Edna Sunjic, a Special Olympics Bosnia and Herzegovina athlete, leading a series of training sessions during COVID-19 Crisis.
Edna is keenly aware of the importance of training to maintain our health and wellbeing during time a quarantine because of COVID-19, and this is one of the reasons why she felt it was vital to lead a Special Olympics Bosnia and Herzegovina session. She says, "We remain healthy and strong through training. It is important for me to send a message to all my friends that they should get involved and do exercises at home, too. In this situation, we need to be patient and motivated to stay healthy."
As soon as the Ministry of Civil Affairs of Bosnia and Herzegovina learnt of the series, it was keen to promote the efforts on its channels—after all the Ministry has been a loyal supporter of Special Olympics for 10 years now. Mirela Mandal, a representative of the Ministry, notes, "We continuously follow the work of Special Olympics in Bosnia and Herzegovina and we always support all of their activities. It is very important for the Ministry that all members of the Special Olympics in Bosnia and Herzegovina attend the highest quality programmes […] to integrate them as much as possible into social processes." Crucially, the Ministry understands the importance of highlighting the work of Edna and other athlete leaders in particular during this global crisis. Ms. Mandal continues, "It was of utmost importance for us to draw the public's attention to the efforts of children with intellectual disabilities and their parents. In these difficult times for all of us, they manage to organise themselves with as much quality time as possible, which facilitates the situation they are in. If we think that it is difficult for us and that the measures imposed by the state at this time of the pandemic are unbearable, we should remember that there are persons in our society who are in much more difficult situation but still succeed."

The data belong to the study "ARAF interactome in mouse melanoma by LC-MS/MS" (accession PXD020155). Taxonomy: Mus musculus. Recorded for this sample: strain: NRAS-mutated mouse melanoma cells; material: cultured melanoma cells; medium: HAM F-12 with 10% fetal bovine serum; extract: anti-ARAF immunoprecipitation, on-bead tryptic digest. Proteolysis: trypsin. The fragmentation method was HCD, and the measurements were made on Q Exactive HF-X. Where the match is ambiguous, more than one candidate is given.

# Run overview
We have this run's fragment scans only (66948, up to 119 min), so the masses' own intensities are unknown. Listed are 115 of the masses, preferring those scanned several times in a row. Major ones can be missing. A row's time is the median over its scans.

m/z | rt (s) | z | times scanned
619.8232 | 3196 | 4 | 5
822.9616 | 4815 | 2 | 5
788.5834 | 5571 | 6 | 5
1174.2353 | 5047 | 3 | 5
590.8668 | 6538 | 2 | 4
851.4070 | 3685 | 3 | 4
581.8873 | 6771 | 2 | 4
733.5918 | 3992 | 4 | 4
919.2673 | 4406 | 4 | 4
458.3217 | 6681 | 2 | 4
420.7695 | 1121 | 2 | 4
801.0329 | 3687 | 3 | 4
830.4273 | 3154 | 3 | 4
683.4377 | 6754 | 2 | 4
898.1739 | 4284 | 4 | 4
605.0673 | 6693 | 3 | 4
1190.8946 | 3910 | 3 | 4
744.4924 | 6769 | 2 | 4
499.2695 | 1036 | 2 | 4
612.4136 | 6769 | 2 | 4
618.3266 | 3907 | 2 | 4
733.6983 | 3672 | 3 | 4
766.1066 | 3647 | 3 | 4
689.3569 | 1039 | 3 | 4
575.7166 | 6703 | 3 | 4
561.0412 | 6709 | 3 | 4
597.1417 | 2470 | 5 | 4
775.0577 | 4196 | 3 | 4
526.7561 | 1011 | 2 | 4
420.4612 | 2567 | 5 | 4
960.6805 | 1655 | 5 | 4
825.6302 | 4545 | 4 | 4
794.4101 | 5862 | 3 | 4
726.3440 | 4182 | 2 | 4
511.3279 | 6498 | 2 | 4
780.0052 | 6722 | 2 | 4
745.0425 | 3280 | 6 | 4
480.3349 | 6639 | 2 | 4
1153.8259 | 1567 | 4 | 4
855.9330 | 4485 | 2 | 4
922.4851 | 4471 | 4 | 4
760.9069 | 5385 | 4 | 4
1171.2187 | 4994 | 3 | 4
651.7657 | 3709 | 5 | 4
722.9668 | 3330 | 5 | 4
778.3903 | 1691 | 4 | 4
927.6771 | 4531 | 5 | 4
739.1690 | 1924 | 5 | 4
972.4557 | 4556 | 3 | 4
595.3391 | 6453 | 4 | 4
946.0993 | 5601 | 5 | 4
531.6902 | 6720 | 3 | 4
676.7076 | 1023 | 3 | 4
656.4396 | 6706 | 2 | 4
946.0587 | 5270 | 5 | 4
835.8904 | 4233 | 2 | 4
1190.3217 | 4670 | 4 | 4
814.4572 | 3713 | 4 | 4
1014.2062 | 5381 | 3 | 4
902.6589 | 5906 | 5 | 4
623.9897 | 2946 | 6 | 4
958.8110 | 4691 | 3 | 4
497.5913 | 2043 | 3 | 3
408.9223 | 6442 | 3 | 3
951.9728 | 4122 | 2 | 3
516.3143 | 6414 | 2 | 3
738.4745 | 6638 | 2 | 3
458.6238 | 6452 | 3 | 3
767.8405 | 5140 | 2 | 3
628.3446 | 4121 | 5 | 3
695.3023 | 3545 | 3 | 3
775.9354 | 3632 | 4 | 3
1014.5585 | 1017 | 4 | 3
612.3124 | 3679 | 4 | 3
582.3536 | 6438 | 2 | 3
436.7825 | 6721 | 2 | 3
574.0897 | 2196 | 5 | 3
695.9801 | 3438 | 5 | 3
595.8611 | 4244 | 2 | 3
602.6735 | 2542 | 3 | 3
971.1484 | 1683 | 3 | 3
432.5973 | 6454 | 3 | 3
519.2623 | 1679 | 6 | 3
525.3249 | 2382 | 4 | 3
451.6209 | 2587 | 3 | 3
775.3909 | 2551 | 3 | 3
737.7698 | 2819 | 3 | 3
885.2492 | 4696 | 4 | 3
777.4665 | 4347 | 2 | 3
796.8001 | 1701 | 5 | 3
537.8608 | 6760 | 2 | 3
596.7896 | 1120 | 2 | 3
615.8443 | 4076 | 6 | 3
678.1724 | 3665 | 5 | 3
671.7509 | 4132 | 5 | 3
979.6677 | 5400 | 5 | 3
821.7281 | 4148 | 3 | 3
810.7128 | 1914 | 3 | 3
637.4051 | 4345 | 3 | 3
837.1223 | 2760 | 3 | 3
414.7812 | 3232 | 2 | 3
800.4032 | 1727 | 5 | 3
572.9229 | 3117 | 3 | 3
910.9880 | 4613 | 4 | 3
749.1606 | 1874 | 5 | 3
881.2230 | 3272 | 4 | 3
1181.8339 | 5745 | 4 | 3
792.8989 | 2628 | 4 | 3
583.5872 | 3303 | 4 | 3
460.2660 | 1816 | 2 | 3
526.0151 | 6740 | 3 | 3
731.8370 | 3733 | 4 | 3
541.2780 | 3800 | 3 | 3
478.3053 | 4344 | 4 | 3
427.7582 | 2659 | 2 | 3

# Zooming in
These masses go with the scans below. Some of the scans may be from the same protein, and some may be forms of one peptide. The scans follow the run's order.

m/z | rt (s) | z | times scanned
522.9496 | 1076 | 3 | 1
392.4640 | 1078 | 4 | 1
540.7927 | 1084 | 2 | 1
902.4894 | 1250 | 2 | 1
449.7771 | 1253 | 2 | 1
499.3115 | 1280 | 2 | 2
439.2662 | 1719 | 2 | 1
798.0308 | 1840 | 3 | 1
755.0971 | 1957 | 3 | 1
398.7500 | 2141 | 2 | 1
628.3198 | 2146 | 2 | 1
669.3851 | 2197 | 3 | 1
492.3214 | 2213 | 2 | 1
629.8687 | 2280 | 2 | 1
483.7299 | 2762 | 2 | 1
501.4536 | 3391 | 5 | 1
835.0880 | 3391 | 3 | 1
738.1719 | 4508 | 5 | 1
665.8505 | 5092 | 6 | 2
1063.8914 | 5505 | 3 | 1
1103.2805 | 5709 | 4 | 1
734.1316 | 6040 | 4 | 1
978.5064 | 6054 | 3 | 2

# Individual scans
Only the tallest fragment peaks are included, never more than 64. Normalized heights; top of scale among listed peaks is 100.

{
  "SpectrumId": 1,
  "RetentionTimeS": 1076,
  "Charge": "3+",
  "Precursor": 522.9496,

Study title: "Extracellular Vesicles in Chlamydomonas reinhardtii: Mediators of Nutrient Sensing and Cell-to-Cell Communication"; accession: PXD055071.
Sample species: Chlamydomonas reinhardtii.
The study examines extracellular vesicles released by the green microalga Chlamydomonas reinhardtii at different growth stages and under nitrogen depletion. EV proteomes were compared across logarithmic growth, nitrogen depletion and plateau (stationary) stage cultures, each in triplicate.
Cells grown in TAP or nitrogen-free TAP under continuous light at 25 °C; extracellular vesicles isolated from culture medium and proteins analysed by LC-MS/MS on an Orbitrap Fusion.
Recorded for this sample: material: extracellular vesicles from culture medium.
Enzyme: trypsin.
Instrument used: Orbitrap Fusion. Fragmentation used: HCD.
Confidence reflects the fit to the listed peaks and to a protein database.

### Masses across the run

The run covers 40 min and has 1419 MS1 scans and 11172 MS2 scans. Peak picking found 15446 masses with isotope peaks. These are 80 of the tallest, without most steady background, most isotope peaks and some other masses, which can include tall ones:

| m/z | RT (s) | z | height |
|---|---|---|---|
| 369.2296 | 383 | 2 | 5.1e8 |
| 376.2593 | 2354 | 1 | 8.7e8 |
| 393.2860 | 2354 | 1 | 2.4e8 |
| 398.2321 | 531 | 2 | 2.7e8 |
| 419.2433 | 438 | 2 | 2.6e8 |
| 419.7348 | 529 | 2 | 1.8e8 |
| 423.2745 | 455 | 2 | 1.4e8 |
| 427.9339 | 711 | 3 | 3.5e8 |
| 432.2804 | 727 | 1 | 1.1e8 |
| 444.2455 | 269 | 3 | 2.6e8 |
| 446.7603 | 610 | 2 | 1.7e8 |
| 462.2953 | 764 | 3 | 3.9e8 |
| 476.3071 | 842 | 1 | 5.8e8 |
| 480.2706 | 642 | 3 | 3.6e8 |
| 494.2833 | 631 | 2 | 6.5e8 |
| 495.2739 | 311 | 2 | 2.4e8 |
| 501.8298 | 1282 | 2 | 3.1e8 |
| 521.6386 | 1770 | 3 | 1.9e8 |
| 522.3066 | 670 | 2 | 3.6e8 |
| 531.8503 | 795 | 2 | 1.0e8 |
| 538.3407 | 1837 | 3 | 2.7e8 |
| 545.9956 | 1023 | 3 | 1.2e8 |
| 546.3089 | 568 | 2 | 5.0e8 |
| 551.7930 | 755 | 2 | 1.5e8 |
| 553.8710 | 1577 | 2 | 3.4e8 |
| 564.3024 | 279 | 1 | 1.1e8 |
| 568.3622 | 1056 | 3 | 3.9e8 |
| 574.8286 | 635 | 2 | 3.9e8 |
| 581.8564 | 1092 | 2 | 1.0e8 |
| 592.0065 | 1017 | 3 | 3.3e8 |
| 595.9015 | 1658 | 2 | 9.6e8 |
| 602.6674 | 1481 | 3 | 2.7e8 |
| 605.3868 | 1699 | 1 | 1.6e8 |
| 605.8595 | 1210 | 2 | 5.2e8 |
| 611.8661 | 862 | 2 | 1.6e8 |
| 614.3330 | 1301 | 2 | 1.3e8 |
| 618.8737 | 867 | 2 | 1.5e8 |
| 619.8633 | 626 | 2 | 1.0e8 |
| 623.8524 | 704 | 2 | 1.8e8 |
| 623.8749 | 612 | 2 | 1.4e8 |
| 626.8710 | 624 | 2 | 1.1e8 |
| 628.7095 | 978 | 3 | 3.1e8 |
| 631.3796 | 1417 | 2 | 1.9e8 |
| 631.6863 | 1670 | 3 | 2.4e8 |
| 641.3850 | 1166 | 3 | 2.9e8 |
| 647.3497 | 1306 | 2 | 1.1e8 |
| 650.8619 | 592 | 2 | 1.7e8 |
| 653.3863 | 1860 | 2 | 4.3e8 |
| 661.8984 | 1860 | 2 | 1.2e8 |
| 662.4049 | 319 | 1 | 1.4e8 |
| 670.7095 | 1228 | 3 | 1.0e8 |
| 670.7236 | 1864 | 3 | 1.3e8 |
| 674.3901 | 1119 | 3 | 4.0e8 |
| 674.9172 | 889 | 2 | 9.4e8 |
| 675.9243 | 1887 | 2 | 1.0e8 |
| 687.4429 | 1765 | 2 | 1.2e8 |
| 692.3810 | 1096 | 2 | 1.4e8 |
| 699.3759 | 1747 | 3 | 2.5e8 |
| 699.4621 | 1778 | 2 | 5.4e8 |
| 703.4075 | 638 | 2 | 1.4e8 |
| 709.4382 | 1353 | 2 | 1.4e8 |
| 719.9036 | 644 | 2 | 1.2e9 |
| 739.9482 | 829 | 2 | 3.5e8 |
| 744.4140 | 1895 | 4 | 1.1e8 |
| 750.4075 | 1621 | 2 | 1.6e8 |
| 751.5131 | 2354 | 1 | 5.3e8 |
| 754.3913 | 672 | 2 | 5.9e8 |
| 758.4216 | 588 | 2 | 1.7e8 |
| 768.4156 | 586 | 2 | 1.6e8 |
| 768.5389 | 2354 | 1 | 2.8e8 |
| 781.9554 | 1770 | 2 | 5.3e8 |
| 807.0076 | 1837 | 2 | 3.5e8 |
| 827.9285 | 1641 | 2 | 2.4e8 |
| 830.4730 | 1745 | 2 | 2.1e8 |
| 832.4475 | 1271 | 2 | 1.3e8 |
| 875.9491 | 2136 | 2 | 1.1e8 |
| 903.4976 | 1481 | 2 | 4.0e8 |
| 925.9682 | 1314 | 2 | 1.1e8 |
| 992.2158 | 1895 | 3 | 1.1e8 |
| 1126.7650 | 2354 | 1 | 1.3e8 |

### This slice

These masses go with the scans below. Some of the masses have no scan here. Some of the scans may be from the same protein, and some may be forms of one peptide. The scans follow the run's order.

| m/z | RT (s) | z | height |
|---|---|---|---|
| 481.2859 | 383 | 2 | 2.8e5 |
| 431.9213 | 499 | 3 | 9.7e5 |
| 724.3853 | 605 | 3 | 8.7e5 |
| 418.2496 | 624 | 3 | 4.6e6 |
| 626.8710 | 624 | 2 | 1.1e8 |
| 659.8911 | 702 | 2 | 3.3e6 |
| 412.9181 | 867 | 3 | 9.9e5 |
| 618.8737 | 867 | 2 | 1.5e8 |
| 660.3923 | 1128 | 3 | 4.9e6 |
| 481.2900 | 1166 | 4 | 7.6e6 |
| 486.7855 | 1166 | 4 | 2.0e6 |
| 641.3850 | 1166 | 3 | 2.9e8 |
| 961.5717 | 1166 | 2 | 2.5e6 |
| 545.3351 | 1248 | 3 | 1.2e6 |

Edna, is the perfect example of an athlete who is feeling the effects of the restrictions but is determined to ultimately focus on the positives within her life—what she can do rather than what she can’t. She says, "The hardest part is that I can't see my friends and schoolmates, and my friends from the club where I train. Also, I don't have many things to do at home so I often get bored. However, I am glad that I have an online school and that I can easily monitor my classes at home and study."
The Special Olympics Bosnia and Herzegovina training series is available here: www.sobih.org